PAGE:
Dec 09, 2012, 04:29 PM
Should've, Would've, Could've
v8truckin's Avatar
Well that's the main reason I mention trying to limit weight in that it'll help you get off the ground a lil quicker, being that is your biggest problem so far with this jet. Plus the retracts have a weight rating also so more weight means bent struts and stripped trunnions. Why not add a ramp at the end of your runway like Russian carriers do. And here is another thing I've wondered no american carrier uses a ramp While the Russian carriers use ramps, is guess it's do to the design and weight of their current fighters.

In-depth video: China lands high-tech J-15 jet on new carrier (1 min 31 sec)
Dec 09, 2012, 04:53 PM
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Maxthrottle's Avatar
I already suggested the ski jump as an easier option even if it isn't his park.

Mind you China may just go with the J-31 if their time line has any merit.
Its a better mix for the size decks they are working with if they keep a low number of J-15s for heavy long range/refuel and cap.
Dec 09, 2012, 05:35 PM
Registered User
I won't compromise weight as a fix for take-off run.
It wont even need to. Even the two flights taking off within 22m show it can do that for 3.3Kg approx area fine.... that issue is an AoA issue, not weight at all.
In aircraft this size even 500g is a 'nothing'... I have several other aircraft that treat is it as a 'zero' effect to their take-off... the lift you get off the wings area any jets have is far more than enough for even 4.0Kg. To 'carry' an extra 500g needs about 0.2deg AoA... so that is irrelevant/negligible.

There is no way they can ever mimic an Su with an F-16... just some very rough approximation. And use some fudge of the results to fill it all out. You can never replicate inertia and all the other drag from 'frontal' areas into airflow, of a greatly different shaped and weight body.
The same way these models will never be a 'fully' acting Su.... but all my planes show that notable more weight makes them far closer to correct behaviours. So I won't be changing that strategy, as it is proven to work.

In ratio to real aircraft, our landing gears would be multiple times stronger. They just don't land as poorly as we can, relatively... and if they do, they suffer damages too! And if they crash they also suffer much higher damages than we do!
So there is nothing that more weight will ever take beyond 'reasonable' and valid... if you treat your model like they treat a real aircraft (in all manners) then it will be totally fine too!
Dec 09, 2012, 06:16 PM
Should've, Would've, Could've
v8truckin's Avatar
True on the gear, about if your treat it like the real aircraft yes you'll be fine. However you've already mentioned a problem with bending the oleos on landings and you can't always expect the best, always expect the worse. If anything I would say upgrade to the euro struts which have more dampening, if you insist on flying at 4.0kg.
Dec 09, 2012, 06:18 PM
Registered User
Yes, the main gear will be an ongoing problem to solve..... either a decent runway, or that Euro 'trailing arm' sort of design. One poor grass landing would rip these out... or at least notable damage.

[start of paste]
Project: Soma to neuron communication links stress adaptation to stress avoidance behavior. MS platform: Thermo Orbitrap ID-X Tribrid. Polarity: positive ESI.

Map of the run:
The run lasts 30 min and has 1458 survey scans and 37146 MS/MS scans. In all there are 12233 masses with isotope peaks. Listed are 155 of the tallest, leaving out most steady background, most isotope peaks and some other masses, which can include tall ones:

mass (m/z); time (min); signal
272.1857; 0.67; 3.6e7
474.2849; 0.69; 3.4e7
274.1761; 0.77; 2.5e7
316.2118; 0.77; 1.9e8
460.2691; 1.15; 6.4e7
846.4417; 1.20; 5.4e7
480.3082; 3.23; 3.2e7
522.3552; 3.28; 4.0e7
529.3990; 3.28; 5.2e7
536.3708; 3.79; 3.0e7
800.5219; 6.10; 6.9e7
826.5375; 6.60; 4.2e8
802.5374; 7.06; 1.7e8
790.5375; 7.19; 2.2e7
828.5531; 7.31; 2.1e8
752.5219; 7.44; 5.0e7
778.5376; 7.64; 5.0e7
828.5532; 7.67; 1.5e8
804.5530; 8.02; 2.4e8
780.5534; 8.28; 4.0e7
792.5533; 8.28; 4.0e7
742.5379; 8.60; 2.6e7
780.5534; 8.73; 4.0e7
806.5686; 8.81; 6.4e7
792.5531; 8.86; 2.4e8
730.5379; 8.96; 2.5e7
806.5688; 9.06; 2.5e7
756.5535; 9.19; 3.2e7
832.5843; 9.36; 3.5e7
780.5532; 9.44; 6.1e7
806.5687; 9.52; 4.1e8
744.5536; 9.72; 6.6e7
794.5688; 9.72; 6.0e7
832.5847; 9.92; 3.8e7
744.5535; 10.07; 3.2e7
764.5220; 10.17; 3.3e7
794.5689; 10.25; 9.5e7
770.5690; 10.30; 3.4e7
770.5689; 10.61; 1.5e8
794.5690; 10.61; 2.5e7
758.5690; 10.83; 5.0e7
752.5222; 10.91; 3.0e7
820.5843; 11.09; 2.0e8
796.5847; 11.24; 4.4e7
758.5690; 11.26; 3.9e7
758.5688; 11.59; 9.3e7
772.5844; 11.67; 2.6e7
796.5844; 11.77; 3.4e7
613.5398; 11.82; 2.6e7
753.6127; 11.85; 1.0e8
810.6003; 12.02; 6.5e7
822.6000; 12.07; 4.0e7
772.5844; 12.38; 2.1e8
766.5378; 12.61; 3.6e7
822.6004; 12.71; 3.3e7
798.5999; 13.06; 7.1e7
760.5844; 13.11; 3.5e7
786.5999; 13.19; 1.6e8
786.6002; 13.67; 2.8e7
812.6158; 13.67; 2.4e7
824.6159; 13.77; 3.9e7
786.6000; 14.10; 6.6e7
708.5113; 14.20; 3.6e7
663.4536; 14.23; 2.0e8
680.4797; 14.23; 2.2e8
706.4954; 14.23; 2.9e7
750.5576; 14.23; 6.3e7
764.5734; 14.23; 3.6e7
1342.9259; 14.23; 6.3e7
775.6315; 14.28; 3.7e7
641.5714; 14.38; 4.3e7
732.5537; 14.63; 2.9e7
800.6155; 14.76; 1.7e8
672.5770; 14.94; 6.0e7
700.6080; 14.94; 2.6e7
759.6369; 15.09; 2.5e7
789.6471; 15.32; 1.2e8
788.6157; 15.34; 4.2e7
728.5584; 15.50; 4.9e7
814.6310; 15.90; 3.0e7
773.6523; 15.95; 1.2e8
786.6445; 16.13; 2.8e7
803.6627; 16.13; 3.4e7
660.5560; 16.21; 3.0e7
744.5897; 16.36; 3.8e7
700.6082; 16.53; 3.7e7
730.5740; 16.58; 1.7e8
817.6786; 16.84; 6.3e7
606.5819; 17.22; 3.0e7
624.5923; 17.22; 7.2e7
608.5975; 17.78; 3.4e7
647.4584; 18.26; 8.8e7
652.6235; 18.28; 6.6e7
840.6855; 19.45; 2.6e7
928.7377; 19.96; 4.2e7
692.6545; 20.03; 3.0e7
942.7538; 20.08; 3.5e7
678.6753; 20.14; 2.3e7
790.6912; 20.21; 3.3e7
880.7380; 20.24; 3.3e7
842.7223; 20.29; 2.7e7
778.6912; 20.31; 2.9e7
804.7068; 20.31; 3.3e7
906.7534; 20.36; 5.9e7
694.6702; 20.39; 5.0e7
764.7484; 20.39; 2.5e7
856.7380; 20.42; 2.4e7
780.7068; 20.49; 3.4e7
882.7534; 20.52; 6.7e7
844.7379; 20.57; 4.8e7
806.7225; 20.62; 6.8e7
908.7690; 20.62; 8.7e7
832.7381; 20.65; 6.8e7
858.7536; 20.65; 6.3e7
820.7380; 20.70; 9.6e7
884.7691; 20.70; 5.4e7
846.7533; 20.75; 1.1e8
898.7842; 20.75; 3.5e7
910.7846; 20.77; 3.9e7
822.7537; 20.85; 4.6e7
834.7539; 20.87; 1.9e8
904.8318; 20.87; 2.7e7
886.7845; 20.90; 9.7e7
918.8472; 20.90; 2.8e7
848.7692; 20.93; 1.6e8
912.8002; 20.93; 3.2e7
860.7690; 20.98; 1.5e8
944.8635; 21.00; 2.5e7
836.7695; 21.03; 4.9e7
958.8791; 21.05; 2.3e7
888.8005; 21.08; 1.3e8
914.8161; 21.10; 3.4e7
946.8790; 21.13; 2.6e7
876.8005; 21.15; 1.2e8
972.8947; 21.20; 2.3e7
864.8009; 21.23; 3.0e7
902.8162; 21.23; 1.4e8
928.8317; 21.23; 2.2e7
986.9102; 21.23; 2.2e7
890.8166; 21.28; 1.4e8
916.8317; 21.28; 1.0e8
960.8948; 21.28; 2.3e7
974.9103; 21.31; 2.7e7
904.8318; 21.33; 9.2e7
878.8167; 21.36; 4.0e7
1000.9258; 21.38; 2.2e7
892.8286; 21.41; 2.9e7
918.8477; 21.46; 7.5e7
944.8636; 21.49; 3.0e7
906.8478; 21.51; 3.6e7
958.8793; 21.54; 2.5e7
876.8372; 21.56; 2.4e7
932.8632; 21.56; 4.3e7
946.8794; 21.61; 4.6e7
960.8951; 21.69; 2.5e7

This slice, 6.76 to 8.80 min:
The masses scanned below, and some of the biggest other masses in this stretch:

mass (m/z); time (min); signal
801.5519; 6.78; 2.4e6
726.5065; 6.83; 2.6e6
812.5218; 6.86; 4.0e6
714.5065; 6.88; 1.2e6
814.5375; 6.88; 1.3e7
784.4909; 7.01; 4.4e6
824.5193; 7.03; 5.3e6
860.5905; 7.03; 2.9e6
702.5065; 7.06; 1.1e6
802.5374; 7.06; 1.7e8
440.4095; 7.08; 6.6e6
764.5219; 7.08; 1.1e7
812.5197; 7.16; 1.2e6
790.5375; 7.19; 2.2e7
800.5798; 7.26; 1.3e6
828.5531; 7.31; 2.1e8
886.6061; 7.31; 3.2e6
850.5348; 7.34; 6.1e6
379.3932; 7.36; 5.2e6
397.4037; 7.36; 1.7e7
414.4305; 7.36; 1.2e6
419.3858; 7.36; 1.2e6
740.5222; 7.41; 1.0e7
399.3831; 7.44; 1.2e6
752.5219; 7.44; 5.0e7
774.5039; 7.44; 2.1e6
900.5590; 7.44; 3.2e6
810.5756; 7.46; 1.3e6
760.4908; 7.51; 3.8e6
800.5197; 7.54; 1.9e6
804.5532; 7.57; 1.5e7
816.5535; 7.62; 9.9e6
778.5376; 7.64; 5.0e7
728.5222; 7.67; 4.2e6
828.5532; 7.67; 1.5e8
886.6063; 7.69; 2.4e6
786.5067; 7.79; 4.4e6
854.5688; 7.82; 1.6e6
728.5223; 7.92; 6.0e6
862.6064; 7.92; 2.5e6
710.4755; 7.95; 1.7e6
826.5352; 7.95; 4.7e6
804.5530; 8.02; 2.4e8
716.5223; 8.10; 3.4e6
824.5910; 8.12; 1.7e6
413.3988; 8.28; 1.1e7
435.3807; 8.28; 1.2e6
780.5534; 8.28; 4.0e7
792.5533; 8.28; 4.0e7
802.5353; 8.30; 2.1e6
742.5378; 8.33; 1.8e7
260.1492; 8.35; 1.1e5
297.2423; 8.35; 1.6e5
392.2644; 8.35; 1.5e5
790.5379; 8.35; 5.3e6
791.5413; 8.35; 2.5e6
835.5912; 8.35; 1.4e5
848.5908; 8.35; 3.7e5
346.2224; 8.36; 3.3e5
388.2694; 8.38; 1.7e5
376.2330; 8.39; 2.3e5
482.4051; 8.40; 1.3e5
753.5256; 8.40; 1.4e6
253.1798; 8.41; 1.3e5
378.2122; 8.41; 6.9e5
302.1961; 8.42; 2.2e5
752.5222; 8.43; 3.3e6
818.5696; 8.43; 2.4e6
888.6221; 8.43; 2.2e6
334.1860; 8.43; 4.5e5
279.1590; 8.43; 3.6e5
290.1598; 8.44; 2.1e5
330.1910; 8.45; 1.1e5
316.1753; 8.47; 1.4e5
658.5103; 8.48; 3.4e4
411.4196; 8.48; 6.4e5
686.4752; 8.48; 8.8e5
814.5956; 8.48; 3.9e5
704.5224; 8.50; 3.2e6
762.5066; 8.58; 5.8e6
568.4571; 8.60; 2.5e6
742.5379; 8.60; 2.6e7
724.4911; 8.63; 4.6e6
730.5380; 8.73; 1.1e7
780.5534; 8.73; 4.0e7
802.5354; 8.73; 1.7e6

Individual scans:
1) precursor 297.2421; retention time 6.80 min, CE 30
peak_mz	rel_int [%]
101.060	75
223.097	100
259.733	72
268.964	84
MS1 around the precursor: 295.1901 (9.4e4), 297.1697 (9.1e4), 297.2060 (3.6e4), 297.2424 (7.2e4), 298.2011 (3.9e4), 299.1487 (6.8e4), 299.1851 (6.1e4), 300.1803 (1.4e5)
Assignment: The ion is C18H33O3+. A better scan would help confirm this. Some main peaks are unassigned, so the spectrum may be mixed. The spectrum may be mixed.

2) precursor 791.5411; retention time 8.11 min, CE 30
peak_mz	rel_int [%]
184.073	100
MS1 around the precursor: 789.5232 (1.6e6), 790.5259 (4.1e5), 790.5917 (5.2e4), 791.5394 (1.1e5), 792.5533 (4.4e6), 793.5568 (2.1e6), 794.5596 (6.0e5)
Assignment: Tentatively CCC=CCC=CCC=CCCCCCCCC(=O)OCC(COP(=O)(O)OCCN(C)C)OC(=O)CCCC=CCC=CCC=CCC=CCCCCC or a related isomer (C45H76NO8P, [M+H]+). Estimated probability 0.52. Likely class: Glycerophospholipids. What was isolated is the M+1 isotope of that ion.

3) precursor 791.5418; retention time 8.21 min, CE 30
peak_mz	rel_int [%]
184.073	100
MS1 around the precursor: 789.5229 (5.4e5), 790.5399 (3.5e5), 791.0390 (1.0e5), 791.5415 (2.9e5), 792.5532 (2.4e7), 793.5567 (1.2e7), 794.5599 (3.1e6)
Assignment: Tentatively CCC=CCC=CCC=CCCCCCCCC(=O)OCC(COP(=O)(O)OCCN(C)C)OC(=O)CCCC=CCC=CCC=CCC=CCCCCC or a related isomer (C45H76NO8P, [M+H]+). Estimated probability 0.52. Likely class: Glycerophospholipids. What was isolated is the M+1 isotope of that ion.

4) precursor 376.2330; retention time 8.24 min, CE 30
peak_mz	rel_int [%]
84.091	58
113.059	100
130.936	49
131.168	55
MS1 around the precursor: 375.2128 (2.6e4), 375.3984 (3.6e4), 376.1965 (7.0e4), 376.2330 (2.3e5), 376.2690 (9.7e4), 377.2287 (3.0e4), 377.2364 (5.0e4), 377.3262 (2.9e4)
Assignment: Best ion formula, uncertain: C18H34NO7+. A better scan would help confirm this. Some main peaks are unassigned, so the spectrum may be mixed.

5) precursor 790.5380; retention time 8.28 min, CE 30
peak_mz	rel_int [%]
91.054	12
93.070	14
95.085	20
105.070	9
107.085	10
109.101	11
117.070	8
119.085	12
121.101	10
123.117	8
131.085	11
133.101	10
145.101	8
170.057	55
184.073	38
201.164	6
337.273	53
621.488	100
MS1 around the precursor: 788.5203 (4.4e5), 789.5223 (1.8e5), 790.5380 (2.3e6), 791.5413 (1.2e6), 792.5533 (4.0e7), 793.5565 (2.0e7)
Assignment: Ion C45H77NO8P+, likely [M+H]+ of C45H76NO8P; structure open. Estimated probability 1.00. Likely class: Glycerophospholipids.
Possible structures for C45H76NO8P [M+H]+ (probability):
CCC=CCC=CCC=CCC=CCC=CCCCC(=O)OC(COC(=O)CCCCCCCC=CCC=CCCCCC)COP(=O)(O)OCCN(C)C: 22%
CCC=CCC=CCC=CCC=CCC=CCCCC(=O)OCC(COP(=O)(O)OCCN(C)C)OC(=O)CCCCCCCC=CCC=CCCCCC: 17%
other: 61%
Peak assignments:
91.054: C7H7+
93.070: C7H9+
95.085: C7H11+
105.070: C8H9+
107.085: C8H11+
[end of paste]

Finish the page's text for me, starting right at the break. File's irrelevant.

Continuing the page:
Dec 09, 2012, 06:35 PM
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acesimmer's Avatar
I used the spring instead of a ram for the nose gear. Problem is the plastic rod is to flimsy and bent a couple of times. So I heated it with the heat gun while in the vice and slowly closed the vice until nice and flat. Then I drilled right down the middle from front to back with a 2mm push rod wire and then clipped it off and used CA on it. Never had a problem since.
Dec 09, 2012, 06:39 PM
I did it...
av8ersteve's Avatar
Hey guys, different subject here but I'm having a brain fart and need some advise. I'm trying to get my TV nozzles to follow my ailerons but no luck so far. AUX1 and AUX2, tv up and down. AUX3, tv nozzles left and right. How do I program my tv's to my ailerons? I think I'm over thinking this as it seems it shouldn't be this hard. Everything else works great. Anybody.....?
Dec 09, 2012, 07:02 PM
Should've, Would've, Could've
v8truckin's Avatar
My plastic trailing arm cracked on a hard landing. I ended up using a fiberglass rod that is the same diameter as the plastic arm and cut it to the same length and then drilled holes in it to lighten it up, results are a stronger and 8g heavier arm.
Dec 09, 2012, 07:58 PM
Registered User
My arm has survived... but it is probably is better to make up a proper piston/ram thing... like I think Max had done. Then have the spring in that, and just have a solid stop on the fuselage rail.
I will let the stock plastic arm do its job until it breaks one day - if it ever does - it has survived through a LOT so far! LOL.
Dec 09, 2012, 10:11 PM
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Maxthrottle's Avatar
Pete They do reprogram the flight control systems to mimic other aircraft. Maybe not every nation but the US certainly does. They even had that on discovery channel! The reason why they use smaller aircraft is the obtain the same manueverability which the SU35 are, that their aircraft of the same weight class can't achieve. They set +/- g load turn radius rates etc limiting the boggy flight profile to similar perameters.
They also did the same when the shuttle program was running, reprogramming the FCS of a Citation or other aircraft to mimic the shuttle flight character. In the end its just roll and vector rates that are being matched.

But you're funny, just fly it like the full scale and all will be fine.... So a shorter 22m takeoff from grass, works out to shorter than the recommended takeoff length, basically through a wheat field being the equivolent of grass and then finally running it into a fence, we'll call that a building, isn't exactly scale now is it

And AoA, I don't think you understood my meaning, on the ground, push it on its tail and thats as far as your profile can go. Unless you're talkiing trying to alpha hover on thrust and last second pull level with a decent rate that won't harm the gear.... that's harder than not jackrabbiting off the ground.